Finished Michael Mann's Thief. Enjoyed it. Glad I saw it, glad I didn't blind buy it on blu ray. It kind of rushed through its Rififi like heist at the end.
Since the time change I have hit the Criterion Channel hard..
Enjoyed Niagara quite a bit, the color shots from that era were terrific, and MM was a real treat, I visited The Falls with the family a few years ago so I added a 1/2 star just for that re-experience. 3.5/4
Night and the City, rock solid Noir thriller with Richard Widmark, one of the better films I have seen him in, found myself rooting for him even though I shouldn't be, he showed a lot of empathy for this trouble character, good solid Noir and bonus points for the on-location London shots. 3.5/4
I wake up Screaming, another solid Noir, not as enjoyable for me as Night and the City but still a good watch, what drove me crazy was the use of Somewhere over the Rainbow as an overture, super weird. Betty Grable was a good watch, a couple of plot twists kept it interesting. Not sure how they came up with this title though.... 3/4 (I aded a 1/2 start for Betty Grable)
They could rename this the noir channel and I would be in all all the time...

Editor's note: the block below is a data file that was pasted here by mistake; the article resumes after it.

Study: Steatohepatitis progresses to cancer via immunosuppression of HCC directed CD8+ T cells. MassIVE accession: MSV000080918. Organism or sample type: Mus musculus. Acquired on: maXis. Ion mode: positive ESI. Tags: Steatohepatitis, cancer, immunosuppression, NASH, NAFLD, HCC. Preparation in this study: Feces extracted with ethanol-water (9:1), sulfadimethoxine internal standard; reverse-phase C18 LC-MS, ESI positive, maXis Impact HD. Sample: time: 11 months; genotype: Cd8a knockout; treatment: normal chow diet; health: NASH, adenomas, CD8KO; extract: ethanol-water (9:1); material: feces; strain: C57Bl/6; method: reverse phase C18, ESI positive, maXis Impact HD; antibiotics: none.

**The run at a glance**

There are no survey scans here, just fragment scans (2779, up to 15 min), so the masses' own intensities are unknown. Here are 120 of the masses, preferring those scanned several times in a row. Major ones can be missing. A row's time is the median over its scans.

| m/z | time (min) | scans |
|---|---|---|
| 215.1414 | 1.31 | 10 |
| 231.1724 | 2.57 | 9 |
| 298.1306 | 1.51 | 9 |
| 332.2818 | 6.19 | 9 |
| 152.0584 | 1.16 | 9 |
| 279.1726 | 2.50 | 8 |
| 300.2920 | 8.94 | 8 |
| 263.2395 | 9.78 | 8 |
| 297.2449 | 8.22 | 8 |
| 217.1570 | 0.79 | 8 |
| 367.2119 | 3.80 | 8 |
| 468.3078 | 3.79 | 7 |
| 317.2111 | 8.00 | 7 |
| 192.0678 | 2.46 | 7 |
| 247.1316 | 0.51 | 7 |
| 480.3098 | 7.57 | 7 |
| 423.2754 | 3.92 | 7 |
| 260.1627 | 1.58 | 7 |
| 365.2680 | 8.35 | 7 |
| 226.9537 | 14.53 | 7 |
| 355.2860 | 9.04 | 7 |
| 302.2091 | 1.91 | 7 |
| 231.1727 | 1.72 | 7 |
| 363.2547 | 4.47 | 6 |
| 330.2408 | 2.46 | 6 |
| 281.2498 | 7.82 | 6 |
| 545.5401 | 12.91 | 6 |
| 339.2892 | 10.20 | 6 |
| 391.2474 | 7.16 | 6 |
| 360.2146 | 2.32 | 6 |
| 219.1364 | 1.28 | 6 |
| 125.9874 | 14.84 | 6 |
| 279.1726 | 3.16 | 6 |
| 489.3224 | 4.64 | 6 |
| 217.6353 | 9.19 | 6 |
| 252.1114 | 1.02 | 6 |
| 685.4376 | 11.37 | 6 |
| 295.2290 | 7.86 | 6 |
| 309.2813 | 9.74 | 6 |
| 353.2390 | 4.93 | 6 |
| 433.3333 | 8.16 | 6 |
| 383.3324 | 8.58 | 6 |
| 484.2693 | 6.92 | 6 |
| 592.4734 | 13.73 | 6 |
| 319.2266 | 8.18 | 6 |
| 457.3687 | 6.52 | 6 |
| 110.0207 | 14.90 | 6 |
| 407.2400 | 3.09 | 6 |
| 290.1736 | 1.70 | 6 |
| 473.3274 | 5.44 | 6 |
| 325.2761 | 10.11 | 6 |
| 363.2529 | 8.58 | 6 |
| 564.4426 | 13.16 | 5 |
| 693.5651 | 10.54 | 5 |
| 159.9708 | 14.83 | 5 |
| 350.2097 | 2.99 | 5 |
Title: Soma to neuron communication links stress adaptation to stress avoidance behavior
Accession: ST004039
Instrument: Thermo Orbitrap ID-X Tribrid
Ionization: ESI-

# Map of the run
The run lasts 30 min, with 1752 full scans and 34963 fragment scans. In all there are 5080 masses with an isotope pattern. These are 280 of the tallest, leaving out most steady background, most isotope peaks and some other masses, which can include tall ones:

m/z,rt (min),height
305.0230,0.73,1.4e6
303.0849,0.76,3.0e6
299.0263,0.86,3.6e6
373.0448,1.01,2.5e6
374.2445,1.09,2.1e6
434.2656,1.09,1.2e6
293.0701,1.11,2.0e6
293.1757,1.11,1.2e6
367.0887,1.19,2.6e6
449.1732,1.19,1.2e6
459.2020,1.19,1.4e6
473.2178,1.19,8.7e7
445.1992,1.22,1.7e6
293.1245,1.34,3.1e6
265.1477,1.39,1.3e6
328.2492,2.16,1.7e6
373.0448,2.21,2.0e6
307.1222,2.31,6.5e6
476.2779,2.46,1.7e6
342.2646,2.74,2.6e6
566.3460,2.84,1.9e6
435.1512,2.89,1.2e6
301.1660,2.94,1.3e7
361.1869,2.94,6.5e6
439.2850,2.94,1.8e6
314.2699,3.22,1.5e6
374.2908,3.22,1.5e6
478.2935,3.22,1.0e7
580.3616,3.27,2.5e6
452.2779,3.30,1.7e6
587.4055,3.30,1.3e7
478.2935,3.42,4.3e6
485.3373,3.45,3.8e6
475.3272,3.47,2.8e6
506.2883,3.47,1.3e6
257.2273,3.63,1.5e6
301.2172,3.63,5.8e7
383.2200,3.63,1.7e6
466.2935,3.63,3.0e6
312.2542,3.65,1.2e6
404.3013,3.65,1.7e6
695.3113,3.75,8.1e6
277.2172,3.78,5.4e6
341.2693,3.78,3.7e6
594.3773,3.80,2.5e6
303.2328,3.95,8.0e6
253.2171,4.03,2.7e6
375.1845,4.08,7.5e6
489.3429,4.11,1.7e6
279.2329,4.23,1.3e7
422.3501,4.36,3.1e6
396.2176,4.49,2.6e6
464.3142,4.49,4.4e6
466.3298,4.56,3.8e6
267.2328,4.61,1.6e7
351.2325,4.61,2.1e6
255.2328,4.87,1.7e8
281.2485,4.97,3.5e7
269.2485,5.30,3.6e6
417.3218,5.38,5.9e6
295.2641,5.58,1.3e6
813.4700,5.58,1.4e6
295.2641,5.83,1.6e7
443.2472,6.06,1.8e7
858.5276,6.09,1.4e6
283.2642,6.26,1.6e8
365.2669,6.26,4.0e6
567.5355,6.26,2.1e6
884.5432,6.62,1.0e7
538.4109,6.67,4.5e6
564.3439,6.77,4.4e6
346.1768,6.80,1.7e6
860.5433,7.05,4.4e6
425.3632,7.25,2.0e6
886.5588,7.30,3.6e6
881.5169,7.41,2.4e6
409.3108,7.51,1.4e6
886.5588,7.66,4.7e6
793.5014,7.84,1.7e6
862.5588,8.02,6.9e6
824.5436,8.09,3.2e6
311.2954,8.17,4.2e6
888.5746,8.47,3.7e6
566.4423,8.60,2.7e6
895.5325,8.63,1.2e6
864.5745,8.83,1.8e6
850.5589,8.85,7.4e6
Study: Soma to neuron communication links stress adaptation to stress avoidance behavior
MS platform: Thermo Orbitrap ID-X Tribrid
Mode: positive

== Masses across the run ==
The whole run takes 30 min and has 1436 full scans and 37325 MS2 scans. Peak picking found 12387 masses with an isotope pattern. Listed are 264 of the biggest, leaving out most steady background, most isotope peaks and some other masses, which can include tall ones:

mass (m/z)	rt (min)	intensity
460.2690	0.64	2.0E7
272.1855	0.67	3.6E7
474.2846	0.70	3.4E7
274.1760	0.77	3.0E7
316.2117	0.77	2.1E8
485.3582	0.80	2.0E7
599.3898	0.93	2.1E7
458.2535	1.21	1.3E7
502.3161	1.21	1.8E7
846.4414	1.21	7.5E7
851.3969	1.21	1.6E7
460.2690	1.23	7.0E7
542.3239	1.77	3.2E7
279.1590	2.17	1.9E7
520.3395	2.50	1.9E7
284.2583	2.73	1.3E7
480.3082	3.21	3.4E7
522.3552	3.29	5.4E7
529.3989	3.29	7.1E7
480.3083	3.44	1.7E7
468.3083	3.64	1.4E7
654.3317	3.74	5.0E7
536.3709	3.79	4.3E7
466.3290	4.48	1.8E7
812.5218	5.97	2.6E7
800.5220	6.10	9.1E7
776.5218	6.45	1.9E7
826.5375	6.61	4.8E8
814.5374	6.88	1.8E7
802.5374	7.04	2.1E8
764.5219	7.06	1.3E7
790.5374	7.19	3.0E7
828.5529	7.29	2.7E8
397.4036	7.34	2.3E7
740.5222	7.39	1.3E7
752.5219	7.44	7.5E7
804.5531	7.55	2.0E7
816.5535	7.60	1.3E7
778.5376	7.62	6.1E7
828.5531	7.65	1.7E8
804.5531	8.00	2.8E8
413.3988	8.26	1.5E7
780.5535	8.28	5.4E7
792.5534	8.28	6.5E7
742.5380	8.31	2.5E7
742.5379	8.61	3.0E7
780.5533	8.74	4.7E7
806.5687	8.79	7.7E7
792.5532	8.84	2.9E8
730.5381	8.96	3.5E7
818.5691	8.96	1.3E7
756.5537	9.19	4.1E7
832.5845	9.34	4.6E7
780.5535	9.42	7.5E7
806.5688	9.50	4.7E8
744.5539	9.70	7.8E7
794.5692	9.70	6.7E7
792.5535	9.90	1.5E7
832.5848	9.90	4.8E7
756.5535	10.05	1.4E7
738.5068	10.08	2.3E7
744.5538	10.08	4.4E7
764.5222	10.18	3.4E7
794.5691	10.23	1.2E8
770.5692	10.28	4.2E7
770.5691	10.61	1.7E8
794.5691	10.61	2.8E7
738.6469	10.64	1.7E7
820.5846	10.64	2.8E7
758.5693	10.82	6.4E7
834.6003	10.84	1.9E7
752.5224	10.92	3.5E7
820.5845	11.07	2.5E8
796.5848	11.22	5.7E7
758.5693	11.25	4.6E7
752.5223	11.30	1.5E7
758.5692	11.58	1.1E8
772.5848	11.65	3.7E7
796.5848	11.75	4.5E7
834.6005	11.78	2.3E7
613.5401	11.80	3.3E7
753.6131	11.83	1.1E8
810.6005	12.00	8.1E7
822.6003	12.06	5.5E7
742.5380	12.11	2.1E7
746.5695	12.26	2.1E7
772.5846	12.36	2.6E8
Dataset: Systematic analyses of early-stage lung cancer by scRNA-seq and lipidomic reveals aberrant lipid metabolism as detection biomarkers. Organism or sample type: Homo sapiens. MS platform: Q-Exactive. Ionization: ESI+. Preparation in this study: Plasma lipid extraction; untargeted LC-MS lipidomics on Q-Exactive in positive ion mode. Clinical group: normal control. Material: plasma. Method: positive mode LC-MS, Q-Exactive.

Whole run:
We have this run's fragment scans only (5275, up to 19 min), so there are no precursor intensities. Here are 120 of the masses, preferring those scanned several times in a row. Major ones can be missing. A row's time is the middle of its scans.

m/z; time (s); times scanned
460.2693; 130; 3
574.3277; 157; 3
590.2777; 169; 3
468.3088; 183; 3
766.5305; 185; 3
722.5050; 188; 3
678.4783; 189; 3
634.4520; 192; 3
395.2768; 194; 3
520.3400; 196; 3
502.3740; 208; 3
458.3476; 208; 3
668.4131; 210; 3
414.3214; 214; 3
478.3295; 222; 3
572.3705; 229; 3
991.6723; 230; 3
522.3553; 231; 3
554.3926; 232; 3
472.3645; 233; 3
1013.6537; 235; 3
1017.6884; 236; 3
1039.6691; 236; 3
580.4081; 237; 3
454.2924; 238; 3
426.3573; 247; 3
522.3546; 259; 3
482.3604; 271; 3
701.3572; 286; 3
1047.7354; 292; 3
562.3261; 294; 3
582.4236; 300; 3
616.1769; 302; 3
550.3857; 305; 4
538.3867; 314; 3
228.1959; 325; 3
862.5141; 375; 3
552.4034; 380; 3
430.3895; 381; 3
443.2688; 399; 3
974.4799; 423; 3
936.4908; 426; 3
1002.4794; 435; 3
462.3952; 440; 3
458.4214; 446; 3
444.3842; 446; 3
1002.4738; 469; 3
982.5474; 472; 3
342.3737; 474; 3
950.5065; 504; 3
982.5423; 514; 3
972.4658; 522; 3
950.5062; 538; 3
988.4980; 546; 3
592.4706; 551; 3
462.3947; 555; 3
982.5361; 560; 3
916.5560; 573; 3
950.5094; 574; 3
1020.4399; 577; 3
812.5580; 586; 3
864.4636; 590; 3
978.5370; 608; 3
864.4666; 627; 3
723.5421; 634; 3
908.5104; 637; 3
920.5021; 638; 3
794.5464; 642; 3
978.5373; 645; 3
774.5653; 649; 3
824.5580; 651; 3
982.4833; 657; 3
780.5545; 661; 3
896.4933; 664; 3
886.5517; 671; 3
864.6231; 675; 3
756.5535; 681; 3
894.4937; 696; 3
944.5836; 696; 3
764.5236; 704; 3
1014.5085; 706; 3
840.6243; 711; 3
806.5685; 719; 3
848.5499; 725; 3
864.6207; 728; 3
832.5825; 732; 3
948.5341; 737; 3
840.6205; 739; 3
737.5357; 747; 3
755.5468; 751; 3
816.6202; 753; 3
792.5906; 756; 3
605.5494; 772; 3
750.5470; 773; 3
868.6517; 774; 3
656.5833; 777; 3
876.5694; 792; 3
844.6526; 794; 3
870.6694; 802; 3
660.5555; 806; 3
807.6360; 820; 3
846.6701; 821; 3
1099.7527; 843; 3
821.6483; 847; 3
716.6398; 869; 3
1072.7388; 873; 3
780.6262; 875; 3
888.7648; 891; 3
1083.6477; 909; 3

I did Catch Day of the Jackal from 1973 last month, really solid Thriller that holds up very well, great combo of cat and mouse with a very satisfying ending. Really enjoyed this one. 3.5/4
That was a blind buy for me ages ago because it looked right up my alley. I couldn’t get into widmark at all and found him annoying. But I liked all the side characters quite a bit. I think I’m due for a rewatch!
This was rather silly but OK, IMO. Maybe the book was better.
Directed by Edmund Goulding • 1947 • United States
Starring Tyrone Power, Joan Blondell, Coleen Gray
Darkness lurks behind the bright lights of a traveling carnival in one of the most haunting and perverse film noirs of the 1940s. Adapted from the scandalous best seller by William Lindsay Gresham, NIGHTMARE ALLEY gave Tyrone Power a chance to subvert his matinee-idol image with a ruthless performance as Stanton Carlisle, a small-time carny whose unctuous charm propels him to fame as a charlatan spiritualist, but whose unchecked ambition leads him down a path of moral degradation and self-destruction. Although its strange, sordid atmosphere shocked contemporary audiences, this long-difficult-to-see reflection of postwar angst has now taken its place as one of the defining noirs of its era—a fatalistic downward slide into existential oblivion.
He's not usually my cup of Tea, but I liked him in this, maybe he was the best of the worst of characters to root for. And Gene Tierney was criminally underused in this!